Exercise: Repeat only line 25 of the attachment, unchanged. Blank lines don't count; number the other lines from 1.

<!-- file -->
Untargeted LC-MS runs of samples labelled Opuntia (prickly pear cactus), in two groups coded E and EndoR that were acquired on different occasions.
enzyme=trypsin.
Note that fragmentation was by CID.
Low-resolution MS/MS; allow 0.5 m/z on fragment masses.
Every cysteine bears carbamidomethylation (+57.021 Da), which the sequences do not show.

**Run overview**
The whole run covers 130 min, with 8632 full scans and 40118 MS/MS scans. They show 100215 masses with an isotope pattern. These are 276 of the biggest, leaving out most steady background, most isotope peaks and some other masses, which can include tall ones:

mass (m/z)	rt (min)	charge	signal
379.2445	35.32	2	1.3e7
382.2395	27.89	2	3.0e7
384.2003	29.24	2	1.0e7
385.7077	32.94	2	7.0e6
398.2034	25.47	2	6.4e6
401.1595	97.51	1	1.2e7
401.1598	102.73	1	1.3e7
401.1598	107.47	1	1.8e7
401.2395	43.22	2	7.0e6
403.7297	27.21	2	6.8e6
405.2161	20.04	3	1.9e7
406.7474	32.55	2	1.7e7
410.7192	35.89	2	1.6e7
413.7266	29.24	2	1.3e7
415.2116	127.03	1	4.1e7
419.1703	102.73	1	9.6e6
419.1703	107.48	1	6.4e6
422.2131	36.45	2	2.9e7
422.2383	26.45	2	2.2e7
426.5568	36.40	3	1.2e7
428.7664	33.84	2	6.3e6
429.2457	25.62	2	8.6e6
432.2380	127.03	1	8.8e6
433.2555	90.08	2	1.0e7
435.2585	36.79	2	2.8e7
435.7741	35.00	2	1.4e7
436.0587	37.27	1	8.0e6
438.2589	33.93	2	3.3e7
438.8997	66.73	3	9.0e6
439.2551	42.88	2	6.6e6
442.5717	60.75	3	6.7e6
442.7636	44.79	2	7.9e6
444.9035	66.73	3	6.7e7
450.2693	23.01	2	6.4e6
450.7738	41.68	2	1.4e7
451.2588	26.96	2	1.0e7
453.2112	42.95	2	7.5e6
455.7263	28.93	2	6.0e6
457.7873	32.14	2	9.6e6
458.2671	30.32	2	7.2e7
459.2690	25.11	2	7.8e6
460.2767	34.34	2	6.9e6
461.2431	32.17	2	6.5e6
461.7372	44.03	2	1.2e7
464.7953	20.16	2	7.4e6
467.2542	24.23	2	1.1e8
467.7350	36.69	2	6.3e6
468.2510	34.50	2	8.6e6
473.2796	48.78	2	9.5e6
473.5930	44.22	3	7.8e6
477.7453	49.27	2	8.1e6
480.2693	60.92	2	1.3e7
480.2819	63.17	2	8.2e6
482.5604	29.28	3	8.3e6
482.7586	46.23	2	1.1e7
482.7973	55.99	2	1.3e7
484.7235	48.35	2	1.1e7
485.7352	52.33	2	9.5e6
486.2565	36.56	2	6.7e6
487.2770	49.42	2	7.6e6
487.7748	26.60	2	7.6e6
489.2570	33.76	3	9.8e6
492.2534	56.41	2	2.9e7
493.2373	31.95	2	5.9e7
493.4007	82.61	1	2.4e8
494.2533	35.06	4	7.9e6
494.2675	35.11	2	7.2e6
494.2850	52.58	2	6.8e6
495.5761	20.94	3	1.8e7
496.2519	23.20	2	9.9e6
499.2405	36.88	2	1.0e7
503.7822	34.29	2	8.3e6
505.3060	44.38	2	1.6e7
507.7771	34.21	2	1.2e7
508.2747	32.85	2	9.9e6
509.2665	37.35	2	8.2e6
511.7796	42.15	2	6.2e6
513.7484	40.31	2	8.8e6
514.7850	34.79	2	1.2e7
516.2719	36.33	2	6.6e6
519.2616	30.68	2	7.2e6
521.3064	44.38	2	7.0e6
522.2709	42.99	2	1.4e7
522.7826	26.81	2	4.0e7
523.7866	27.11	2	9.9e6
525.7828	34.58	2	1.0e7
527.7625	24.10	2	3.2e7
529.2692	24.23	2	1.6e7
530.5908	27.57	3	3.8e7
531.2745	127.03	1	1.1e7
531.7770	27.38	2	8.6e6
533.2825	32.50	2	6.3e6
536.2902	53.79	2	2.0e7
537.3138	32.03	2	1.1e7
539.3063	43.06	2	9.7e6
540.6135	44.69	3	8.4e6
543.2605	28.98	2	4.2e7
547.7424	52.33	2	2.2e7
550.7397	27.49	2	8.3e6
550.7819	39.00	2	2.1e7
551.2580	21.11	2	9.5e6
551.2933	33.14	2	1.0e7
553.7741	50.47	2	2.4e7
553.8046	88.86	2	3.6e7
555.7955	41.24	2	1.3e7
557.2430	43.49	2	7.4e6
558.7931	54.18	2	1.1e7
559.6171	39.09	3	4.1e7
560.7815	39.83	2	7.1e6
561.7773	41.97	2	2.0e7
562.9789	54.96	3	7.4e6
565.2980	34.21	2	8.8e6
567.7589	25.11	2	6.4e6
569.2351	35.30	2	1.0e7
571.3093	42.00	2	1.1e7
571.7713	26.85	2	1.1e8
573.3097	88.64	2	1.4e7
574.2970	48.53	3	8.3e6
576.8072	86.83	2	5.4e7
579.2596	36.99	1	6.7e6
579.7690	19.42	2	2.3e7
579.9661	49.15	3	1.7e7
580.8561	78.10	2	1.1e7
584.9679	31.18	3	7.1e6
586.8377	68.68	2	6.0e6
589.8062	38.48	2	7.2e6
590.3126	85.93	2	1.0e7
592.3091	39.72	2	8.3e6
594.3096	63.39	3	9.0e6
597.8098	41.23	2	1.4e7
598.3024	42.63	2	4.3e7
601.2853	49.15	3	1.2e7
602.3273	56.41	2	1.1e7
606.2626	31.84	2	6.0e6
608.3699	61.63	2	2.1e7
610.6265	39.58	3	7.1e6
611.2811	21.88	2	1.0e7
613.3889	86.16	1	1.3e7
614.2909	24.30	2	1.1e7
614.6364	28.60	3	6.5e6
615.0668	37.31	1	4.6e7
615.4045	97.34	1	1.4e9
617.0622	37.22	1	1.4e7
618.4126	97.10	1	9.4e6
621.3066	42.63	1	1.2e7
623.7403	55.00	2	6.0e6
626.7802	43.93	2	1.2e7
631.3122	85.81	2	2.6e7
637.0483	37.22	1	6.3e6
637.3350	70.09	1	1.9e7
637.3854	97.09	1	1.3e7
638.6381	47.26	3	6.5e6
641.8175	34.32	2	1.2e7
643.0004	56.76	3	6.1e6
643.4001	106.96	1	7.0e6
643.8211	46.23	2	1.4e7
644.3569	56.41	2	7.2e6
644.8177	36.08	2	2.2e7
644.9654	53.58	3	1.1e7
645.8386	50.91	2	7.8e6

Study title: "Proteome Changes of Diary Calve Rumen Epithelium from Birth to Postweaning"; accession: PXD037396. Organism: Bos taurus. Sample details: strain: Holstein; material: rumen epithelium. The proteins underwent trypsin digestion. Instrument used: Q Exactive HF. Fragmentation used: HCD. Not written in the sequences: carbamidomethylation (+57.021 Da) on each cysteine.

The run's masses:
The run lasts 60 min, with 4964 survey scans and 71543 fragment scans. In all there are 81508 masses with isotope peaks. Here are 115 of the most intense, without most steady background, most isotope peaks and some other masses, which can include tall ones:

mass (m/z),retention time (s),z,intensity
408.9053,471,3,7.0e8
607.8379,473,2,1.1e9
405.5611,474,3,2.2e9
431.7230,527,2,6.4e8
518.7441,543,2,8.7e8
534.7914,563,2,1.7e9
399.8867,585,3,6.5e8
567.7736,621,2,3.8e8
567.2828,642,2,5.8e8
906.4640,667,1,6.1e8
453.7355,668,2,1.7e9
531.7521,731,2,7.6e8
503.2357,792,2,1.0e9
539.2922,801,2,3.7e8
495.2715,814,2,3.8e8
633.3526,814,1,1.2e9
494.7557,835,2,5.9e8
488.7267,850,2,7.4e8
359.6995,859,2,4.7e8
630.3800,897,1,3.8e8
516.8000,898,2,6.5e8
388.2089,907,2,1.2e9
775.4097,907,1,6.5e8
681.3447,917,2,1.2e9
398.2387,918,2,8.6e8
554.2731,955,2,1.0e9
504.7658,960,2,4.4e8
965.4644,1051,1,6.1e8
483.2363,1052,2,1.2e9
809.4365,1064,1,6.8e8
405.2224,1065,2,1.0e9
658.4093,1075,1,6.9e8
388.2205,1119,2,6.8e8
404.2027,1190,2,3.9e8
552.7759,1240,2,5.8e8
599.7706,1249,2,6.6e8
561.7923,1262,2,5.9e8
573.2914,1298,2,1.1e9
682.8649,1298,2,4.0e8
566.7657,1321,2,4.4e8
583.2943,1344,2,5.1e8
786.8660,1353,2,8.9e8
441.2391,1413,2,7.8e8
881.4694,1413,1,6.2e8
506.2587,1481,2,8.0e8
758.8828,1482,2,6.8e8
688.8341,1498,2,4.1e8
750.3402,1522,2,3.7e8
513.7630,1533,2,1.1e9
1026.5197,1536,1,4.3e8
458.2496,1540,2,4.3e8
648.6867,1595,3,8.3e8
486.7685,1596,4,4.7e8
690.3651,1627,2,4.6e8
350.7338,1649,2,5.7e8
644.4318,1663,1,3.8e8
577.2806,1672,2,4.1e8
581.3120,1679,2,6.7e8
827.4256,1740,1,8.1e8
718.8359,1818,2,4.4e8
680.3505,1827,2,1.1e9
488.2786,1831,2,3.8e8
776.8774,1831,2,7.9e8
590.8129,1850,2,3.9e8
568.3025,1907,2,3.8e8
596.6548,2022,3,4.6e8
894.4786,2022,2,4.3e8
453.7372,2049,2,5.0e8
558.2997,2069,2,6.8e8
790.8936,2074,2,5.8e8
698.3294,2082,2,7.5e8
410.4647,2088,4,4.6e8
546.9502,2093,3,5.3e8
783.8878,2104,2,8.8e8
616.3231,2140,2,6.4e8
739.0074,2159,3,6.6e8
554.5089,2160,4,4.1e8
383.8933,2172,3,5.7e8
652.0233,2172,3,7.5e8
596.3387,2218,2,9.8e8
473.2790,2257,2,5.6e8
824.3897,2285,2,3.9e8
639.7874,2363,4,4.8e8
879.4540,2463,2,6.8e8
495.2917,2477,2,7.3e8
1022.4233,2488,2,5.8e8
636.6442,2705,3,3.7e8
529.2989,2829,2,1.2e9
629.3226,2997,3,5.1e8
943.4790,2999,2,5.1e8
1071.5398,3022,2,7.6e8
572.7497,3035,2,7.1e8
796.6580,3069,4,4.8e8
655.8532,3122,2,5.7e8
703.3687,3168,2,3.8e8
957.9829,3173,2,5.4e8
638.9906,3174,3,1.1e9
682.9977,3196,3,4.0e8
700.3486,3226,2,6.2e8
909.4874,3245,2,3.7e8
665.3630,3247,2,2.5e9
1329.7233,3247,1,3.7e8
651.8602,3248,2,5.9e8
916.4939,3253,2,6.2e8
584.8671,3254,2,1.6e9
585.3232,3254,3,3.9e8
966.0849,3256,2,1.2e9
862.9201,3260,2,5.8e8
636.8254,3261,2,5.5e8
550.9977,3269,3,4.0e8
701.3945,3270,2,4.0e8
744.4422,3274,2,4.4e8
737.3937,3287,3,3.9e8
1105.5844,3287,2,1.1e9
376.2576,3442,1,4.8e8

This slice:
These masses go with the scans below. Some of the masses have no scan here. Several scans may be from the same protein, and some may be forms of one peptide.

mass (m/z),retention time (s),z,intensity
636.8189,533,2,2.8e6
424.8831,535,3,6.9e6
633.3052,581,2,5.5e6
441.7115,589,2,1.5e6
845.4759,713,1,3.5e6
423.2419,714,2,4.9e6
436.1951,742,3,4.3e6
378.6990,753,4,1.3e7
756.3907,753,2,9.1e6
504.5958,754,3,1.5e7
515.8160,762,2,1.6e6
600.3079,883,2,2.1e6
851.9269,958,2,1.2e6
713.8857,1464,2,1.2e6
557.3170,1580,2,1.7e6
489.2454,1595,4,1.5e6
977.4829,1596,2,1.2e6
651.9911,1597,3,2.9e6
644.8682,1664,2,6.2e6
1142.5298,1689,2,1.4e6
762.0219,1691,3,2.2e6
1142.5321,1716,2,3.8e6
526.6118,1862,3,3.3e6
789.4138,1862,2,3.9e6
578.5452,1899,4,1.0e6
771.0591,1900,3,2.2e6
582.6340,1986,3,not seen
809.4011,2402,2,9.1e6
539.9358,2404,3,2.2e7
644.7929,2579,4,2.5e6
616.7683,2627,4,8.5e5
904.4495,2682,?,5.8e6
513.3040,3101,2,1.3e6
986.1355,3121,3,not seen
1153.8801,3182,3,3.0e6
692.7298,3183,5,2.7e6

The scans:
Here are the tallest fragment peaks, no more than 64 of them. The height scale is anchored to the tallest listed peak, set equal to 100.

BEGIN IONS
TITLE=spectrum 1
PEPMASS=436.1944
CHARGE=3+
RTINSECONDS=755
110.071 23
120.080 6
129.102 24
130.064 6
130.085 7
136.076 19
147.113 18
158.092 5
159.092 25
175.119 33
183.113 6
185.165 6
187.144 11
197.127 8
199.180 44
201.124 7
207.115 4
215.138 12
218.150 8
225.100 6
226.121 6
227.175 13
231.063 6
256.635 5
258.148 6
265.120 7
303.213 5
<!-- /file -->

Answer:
419.1703	107.48	1	6.4e6